Tuljapurkar, Shripad; Steiner, Ulrich; Orzack, Steven. 2009. Dynamic Heterogeneity In Life Histories. Ecology Letters 12: 93-106. PMID: 19016825
Tuljapurkar, S., U. Steiner. 2009. Dynamic heterogeneity and life histories. Annals NY Acad Sci. (To appear)
Life History Evolution in Variable Environments
Changing environments pose a challenge to which life histories must adapt. The evolution of life histories reflects variability in fundamental ways. We have developed fundamental tools for the analysis of environmental variability and are applying them to understand life history evolution.
Tuljapurkar, Shripad, Gaillard, Jean-Michel, Coulson, T. 2009. From stochastic demography to life histories and back. Phil. Trans. Roy. Soc. B. 364:1499-1509. PMID: 19414465
Koons, D., Metcalf, C. J. E. and Tuljapurkar, S. 2008. Evolution of delayed reproduction in uncertain environments: a life history perspective. American Naturalist 172(6):797-805. PMID: 18959491
Orzack, S.H., Tuljapurkar, S., 2001. Reproductive effort in variable environments or environmental variation is for the birds. Ecology 82: 2659-2665.
Tuljapurkar, S. and Wiener, P., 2000. Escape in time: Stay young or age gracefully, Ecological Modeling, 133: 143-159.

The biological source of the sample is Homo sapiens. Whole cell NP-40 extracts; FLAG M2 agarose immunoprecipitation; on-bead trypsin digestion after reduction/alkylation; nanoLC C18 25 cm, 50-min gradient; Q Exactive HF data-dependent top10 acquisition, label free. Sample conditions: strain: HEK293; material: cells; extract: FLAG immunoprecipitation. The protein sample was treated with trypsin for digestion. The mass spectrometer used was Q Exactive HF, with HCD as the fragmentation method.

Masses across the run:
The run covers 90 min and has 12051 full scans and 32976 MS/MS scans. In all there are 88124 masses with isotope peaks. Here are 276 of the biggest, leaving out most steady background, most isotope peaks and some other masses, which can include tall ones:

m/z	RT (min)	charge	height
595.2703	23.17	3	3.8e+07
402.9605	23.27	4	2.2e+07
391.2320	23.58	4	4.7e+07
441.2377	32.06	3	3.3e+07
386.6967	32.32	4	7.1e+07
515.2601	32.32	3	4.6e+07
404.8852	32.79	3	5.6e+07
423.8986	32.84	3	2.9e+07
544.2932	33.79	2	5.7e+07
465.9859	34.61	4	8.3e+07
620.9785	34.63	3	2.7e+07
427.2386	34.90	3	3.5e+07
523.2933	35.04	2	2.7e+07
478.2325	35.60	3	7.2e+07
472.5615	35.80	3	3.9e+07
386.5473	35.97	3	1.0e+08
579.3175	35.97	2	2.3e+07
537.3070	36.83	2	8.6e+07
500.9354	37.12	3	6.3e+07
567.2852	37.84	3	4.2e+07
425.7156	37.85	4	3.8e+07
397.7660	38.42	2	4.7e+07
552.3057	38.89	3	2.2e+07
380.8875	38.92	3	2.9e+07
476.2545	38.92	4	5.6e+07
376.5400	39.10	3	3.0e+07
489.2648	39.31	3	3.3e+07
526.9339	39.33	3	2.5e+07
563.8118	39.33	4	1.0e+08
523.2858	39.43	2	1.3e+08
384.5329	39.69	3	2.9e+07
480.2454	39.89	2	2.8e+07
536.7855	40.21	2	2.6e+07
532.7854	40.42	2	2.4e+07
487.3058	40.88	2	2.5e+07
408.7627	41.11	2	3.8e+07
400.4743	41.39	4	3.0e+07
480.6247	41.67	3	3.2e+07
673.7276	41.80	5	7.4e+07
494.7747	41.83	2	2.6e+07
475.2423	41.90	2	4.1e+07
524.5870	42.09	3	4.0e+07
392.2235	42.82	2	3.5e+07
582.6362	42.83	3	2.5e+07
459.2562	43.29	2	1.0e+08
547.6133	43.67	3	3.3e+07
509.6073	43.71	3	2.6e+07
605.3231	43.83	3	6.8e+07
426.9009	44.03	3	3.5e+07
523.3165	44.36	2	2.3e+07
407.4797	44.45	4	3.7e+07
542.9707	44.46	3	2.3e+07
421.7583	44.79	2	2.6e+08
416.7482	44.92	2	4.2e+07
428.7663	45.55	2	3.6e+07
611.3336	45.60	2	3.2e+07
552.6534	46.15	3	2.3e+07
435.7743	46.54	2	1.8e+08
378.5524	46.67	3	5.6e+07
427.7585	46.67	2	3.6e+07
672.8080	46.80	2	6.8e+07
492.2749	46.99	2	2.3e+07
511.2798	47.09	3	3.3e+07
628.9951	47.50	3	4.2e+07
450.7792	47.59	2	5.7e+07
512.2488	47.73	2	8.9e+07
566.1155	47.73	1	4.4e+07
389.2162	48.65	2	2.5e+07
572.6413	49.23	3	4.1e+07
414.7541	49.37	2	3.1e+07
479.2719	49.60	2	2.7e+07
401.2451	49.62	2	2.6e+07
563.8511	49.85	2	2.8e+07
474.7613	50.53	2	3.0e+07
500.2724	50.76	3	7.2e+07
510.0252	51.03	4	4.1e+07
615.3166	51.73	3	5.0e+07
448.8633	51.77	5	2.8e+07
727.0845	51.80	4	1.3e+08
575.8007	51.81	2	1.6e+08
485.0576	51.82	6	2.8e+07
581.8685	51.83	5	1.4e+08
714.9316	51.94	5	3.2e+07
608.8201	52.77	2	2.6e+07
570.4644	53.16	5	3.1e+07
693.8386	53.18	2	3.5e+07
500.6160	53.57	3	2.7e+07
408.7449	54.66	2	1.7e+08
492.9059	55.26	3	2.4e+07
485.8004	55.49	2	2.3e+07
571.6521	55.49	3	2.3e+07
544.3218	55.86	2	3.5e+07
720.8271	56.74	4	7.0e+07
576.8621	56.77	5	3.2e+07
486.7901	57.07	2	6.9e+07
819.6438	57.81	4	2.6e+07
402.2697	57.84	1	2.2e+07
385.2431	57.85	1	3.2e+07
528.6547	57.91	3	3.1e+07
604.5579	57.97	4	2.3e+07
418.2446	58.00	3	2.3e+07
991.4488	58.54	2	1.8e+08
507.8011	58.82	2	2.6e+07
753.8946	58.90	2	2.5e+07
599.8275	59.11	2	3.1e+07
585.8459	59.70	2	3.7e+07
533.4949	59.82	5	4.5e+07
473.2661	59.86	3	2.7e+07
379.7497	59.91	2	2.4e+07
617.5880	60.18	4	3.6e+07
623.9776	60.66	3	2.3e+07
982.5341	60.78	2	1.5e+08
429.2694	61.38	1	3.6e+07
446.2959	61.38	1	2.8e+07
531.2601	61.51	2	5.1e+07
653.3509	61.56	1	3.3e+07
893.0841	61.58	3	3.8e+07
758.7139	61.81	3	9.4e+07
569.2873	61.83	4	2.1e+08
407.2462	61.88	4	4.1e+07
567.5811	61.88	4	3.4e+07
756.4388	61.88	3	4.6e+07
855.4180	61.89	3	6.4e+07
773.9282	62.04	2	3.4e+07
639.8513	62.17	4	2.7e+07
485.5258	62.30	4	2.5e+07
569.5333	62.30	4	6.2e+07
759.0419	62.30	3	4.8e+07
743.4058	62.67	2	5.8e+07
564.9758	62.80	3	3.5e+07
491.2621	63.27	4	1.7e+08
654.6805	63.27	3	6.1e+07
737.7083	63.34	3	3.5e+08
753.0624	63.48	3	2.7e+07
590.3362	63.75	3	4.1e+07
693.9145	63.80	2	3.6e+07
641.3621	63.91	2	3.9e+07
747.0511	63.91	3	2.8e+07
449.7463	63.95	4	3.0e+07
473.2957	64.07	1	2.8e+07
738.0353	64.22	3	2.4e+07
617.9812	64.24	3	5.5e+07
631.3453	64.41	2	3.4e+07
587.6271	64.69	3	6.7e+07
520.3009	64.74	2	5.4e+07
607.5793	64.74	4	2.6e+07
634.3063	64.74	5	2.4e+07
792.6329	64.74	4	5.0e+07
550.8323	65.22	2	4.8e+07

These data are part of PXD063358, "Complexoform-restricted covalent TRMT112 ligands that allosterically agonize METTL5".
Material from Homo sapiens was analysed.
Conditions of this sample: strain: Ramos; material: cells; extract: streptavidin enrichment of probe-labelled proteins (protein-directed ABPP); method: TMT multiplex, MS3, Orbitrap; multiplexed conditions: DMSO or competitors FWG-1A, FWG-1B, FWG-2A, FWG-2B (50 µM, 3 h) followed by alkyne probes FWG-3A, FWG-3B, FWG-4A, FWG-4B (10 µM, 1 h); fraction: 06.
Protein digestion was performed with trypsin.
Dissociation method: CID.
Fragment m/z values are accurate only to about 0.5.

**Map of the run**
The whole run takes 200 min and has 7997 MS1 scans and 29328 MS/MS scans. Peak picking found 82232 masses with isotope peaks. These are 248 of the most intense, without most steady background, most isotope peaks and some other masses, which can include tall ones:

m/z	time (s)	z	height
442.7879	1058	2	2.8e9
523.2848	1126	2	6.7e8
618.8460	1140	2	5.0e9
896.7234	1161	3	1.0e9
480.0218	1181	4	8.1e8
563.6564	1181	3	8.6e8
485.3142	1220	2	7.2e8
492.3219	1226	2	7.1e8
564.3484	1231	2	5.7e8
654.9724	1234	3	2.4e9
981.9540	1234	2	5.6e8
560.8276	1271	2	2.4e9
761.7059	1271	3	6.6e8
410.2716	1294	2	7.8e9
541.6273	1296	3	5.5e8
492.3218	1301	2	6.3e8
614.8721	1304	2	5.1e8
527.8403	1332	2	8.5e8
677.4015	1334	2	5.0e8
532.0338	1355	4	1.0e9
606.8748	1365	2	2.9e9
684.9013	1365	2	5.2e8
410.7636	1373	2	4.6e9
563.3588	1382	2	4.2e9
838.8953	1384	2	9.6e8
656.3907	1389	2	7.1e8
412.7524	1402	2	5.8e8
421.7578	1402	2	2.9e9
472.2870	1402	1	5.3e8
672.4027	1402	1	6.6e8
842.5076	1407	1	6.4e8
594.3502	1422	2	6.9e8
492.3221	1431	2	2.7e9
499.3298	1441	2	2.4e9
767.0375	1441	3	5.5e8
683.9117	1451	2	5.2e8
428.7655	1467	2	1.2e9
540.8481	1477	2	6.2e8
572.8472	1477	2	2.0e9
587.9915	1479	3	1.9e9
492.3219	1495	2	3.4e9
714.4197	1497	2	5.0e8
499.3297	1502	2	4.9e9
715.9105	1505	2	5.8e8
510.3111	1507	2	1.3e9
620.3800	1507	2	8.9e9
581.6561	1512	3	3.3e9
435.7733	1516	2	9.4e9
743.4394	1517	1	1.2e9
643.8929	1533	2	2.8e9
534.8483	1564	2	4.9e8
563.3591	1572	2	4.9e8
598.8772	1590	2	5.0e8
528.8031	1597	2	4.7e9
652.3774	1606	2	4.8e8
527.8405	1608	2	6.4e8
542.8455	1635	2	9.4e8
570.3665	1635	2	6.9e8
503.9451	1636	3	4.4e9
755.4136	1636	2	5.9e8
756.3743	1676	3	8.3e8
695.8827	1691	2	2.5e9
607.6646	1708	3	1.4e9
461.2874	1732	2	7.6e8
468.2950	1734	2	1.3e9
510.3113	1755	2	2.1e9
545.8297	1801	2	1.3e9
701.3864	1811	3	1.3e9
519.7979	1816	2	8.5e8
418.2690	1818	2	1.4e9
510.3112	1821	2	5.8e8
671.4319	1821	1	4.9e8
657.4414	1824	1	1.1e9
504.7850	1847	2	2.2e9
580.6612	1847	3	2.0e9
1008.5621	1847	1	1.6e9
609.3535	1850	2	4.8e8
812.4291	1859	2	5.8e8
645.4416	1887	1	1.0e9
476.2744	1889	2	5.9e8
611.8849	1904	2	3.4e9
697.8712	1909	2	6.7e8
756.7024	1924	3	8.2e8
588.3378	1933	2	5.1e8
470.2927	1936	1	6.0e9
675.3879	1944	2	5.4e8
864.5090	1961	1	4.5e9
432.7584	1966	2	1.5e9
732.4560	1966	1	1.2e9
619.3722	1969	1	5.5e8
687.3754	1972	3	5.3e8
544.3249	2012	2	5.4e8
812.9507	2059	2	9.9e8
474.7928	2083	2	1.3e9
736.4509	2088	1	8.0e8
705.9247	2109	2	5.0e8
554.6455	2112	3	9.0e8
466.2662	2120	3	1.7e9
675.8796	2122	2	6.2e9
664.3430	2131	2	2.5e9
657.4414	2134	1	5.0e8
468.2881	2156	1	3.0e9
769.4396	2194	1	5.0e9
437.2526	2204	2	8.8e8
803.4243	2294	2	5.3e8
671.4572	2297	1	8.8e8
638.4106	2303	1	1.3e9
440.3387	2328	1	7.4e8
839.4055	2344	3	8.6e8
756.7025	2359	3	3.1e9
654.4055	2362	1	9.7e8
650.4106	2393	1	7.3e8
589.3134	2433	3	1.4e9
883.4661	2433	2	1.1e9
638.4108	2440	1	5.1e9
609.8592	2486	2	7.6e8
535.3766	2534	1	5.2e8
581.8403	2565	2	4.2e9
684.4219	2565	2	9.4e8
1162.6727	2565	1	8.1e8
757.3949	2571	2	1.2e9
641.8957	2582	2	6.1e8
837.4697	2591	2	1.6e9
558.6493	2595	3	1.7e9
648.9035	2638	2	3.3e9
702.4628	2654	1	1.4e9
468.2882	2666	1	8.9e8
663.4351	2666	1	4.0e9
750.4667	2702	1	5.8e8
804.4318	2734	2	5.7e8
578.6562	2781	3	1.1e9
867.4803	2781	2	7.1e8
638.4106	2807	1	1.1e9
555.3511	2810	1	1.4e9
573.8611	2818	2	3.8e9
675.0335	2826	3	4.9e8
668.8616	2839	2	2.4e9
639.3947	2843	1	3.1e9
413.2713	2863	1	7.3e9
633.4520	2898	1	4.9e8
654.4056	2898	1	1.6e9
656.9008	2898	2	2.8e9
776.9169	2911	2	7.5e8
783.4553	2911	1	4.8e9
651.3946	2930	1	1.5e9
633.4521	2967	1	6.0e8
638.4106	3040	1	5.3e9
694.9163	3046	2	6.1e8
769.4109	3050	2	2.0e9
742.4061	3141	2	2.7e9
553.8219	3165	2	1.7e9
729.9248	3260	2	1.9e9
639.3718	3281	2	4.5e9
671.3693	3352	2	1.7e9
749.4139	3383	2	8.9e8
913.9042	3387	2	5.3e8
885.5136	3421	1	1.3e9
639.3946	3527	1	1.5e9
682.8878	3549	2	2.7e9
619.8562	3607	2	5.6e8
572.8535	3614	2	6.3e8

Tuljapurkar, S. and Wiener, P. 1994. Migration in variable environments: exploring life history evolution using structured population models. Journal of Theoretical Biology 166: 75-90.
Van Gronendael, J., de Kroon, H., Kalisz, S. and Tuljapurkar, S. 1994. Loop analysis: Evaluating life history trade-offs in population projection matrices. Ecology 75: 2410-2415.
Tuljapurkar, S. and Istock, C. 1993. Environmental uncertainty and variable diapause. Theoretical Population Biology 43: 251-280.
Orzack, S., and Tuljapurkar, S. 1989. Population dynamics in variable environments. VII. Demography and evolution of iteroparity. American Naturalist 133: 901-923.
Evolution of Senescence
How and why does senescence evolve? This basic question has become especially relevant to human aging, given that human life spans have more than doubled in the past century. There are many “holes” in our understanding of the mechanisms and evolution of aging, empirical and theoretical. The first paper below is a broad overview of existing theory, especially its many limitations. The second paper below takes a novel look at how male-female differences could have produced the evolution of post-reproductive life in humans. The third does a comparative analysis of aging in fitness components using data on many species. The fourth paper below established tools to study the nature of senescence in stage-structured populations. The fifth used these tools to describe general patterns of senescence in plants.